pinky

Many new mums are afraid to ask for help.

“I had three kids and I coped!”

I meet many new mums who are afraid to ask their own mums for help, knowing that the unspoken end of this sentence will be some variation on “... so why can’t you?”

I feel sad when I see these mums, struggling to recover from giving birth and come to terms with the incessant demands of caring for a newborn, often experiencing symptoms of anxiety or postnatal depression as well. However, because of throw-away lines from their mums about how they managed ‘in my day', these overwhelmed women are too anxious to ask their own mothers for help because they fear they will be judged or criticised.

Lexie, mother of Ella, now six months old, says, “I felt so fragile that I couldn't let go of my mother’s comments. There is such stigma about coping that I really wondered if I was a bad mother or if there was something wrong with me because I was so stressed.”

It isn't only brand new mums who can feel discouraged by their own mums’ seemingly unsupportive behaviour. Dina, mum of a toddler, recently complained to me about her mother who was visiting. Dina said, “My mum only gets to see her grandson a few days each year but the whole time she is here she has a broom or a duster in her hand, and every time Jack says 'Nana' her response to him is 'Not now, Jack, I’m busy.' Then she tells me he is ‘spoilt’ because I give him too much attention.”

Dina describes her mum as a typical 1960s housewife, with expectations that a ‘good’ mother will have a clean house and well-behaved (as in, seen and not heard) children. She admits that her own parenting is in stark contrast – children’s toys scattered about, spontaneous, child-centred activities, mud and sand play and allowing her toddler to ‘help’ when she does housework.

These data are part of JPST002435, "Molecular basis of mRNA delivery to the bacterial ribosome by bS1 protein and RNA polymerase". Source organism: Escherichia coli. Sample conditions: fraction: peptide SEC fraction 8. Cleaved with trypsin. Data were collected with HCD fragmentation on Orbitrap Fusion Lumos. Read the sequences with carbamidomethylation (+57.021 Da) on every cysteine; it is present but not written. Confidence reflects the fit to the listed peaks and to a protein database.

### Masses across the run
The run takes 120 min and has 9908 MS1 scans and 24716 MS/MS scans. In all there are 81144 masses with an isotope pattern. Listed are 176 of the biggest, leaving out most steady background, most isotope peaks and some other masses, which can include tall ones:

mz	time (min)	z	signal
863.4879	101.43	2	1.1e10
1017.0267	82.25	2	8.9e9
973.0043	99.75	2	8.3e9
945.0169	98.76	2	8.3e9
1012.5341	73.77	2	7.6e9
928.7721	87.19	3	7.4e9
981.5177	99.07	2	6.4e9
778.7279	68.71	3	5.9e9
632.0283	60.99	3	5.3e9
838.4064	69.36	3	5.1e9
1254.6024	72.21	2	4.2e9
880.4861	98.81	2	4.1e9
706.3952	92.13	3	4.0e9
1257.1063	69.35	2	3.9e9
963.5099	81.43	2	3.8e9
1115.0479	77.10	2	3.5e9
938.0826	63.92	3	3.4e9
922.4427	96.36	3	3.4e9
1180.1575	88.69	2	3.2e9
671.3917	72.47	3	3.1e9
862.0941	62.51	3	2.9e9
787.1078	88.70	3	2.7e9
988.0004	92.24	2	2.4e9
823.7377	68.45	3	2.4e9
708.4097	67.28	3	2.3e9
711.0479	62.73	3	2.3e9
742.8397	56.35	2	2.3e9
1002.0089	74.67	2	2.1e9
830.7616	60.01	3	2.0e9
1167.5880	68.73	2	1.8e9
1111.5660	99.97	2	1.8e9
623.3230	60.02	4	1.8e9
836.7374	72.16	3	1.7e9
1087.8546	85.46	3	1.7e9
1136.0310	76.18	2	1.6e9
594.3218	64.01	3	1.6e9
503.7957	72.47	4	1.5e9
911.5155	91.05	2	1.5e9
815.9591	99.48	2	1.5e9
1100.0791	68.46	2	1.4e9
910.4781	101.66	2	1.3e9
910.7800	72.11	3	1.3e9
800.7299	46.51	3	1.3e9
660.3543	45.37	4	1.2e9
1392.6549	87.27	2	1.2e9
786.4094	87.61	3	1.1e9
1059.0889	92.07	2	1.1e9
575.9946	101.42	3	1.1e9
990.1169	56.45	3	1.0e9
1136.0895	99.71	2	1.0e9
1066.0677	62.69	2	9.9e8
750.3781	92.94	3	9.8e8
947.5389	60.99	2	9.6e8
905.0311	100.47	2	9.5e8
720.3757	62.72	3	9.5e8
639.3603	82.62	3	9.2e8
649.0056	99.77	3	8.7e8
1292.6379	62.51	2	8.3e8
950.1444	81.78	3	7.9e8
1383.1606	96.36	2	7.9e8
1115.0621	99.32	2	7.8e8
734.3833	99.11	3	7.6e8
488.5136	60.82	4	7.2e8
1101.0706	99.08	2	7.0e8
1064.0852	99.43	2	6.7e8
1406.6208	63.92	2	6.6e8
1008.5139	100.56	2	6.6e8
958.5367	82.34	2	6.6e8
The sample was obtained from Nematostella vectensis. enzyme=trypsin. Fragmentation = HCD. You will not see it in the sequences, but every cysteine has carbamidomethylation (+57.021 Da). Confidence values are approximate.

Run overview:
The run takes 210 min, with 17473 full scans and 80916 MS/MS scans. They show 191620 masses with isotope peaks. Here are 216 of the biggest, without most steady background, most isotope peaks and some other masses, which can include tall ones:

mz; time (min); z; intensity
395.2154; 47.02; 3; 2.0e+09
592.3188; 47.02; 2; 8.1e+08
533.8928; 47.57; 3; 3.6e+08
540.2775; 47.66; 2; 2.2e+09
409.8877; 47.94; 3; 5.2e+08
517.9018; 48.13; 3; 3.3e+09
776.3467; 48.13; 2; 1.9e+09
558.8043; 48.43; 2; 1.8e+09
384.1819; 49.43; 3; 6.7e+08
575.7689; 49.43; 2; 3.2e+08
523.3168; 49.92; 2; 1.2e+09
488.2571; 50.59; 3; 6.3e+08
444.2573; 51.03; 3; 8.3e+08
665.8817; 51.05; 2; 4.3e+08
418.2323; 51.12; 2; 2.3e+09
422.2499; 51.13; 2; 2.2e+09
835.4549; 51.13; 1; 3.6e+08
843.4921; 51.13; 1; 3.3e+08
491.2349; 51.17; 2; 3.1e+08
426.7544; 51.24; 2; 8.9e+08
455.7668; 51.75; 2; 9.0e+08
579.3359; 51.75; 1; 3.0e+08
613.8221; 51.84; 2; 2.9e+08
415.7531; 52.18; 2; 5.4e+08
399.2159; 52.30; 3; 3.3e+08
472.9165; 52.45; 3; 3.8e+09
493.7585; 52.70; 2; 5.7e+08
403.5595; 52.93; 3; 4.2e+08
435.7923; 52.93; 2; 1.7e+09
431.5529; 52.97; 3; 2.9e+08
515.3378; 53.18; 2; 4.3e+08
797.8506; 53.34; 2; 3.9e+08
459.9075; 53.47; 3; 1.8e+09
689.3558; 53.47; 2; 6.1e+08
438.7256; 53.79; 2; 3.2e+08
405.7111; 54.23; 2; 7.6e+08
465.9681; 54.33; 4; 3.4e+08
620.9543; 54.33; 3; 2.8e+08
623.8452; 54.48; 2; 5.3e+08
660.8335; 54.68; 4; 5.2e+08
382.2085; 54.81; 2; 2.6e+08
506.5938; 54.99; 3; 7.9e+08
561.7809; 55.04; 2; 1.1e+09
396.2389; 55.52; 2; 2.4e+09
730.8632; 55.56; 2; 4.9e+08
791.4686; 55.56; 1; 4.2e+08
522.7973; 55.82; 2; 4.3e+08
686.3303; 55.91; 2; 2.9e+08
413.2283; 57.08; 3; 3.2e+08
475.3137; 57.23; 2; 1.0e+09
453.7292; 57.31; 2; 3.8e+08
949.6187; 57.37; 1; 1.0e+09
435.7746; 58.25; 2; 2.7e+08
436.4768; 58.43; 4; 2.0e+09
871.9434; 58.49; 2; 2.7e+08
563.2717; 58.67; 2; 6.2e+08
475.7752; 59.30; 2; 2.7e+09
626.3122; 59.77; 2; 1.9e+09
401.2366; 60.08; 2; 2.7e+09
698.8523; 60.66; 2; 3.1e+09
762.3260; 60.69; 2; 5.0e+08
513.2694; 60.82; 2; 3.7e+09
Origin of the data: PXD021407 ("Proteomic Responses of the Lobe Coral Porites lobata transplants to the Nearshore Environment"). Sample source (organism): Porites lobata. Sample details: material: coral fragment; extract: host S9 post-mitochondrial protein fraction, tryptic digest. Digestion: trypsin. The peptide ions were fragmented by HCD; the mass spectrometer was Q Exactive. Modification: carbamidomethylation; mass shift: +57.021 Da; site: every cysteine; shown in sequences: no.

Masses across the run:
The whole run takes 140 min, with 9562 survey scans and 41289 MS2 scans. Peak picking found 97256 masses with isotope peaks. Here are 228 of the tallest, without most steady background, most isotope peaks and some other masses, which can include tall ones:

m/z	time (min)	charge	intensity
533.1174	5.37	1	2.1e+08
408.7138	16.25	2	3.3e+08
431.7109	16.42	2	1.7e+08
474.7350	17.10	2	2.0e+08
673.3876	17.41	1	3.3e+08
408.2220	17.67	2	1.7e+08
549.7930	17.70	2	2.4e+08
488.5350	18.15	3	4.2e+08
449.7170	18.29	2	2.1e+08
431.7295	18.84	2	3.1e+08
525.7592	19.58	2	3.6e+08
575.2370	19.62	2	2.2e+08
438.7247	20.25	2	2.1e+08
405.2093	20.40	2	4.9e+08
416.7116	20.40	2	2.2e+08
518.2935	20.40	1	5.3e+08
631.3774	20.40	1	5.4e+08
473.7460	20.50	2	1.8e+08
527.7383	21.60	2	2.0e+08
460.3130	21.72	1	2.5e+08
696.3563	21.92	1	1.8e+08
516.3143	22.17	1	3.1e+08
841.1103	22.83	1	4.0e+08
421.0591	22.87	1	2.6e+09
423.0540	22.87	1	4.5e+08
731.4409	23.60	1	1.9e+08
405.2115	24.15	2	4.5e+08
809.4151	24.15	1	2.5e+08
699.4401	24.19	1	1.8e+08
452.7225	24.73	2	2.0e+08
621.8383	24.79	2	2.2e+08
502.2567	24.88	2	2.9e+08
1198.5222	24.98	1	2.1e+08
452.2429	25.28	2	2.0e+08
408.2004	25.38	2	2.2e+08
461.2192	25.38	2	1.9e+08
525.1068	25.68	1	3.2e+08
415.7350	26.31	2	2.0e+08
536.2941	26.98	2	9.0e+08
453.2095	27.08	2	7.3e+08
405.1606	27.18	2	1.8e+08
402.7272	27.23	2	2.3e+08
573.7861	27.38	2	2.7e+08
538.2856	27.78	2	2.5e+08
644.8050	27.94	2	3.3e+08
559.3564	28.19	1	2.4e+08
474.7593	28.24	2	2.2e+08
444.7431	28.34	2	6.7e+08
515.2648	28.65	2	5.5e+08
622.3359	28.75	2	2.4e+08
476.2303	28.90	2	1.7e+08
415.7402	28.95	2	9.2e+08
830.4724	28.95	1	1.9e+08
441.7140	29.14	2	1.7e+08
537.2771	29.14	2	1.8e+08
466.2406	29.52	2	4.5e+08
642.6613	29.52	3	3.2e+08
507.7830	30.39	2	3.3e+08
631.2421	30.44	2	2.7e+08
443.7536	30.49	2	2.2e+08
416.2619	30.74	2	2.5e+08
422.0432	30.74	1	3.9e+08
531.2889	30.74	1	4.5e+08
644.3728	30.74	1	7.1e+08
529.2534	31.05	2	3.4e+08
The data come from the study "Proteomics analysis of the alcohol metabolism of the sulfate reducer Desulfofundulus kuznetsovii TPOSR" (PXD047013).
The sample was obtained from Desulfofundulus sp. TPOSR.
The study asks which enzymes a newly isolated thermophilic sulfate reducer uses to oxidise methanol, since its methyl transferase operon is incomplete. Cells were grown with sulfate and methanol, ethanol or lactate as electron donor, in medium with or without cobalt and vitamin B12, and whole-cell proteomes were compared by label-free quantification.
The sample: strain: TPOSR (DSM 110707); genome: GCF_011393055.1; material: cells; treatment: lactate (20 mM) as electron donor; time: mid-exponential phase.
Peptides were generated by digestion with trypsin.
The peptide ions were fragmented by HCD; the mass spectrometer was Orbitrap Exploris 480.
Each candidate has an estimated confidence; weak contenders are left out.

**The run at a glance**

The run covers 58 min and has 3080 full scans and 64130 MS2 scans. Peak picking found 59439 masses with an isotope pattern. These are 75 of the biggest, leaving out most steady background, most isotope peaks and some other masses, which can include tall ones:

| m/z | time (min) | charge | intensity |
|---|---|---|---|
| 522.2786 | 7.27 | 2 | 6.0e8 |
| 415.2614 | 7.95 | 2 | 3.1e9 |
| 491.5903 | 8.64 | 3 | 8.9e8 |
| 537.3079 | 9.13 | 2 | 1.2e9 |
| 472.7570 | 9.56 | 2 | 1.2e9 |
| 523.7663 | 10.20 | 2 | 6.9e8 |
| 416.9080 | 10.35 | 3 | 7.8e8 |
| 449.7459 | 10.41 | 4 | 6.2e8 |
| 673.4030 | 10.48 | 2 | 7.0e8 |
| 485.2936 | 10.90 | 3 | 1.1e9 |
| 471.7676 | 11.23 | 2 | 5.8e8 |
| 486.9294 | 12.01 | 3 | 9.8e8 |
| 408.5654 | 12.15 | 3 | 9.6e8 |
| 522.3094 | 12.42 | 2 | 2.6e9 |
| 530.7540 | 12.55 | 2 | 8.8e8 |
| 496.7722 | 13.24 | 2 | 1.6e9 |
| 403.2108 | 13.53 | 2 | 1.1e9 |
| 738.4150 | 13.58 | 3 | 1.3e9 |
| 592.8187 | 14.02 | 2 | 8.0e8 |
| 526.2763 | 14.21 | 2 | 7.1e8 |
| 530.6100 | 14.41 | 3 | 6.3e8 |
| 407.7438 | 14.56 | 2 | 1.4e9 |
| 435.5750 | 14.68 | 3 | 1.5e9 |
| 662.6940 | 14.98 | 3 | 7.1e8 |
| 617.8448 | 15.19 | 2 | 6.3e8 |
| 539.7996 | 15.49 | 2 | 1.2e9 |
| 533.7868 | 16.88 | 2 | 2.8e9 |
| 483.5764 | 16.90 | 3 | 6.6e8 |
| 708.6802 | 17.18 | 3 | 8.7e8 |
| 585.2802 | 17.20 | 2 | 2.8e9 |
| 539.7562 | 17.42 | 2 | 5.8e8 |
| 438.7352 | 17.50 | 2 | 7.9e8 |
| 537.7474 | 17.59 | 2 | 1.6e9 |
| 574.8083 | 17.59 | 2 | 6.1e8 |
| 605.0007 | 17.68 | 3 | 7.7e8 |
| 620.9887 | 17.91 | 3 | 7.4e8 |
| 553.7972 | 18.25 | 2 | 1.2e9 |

I explained to Dina that her mum is probably doing her best to help in the only way she knows – by tidying up. Also, it may help to appreciate just how much parenting styles have changed since the early seventies when Dinah was a baby, when mothers were told that too much attention would spoil little ones. For instance, one of the few books available to mothers at this time, Baby and Childcare by Benjamin Spock, advises: “Make out a schedule for yourself, that requires you to be busy with housework or anything else for most of the time baby is awake. Go at it with great bustle – to impress baby and to impress yourself. When he frets and raises his arms, explain to him in a friendly but very firm tone that this job and that job must get done by this afternoon.” With advice such as this (and Spock was considered permissive!) is it any wonder that your mother might not understand your seemingly ‘child centred’ approach, or why you don’t prioritise things like housework, laundry and having a delicious dinner (complete with dessert) on the table when your hardworking hubby walks in the door?

Of course, your own mother is your primary role model, so she is a powerful influence. However, instead of allowing her voice to ring in your head (“tidy house, tidy mind!”) and detract from your experience of being the mother you want to be, you could try asking yourself, ‘what do I like about my own mother, and what do I want to do differently?’ Then make your own choices. This can be liberating for you and your mum.

As Dina says, “Now I realise that I don’t have to measure up to my mum’s expectations of a good mother by having a spotless house, and I don’t expect her to be a singing, dancing Nana. It has taken the pressure off and we seem to be getting on without the unspoken friction between us.”

Pinky McKay is the author of 4 books published by Penguin: Parenting By Heart, Sleeping Like a Baby, 100 ways to Calm the Crying and Toddler Tactics. She offers an online Mummy Mentor program that includes a structured information series, an archive of recorded interviews with professionals and researchers in child development and women’s health, as well as monthly Q and A calls for members. Check it out at www.parentingbyheart.com.au.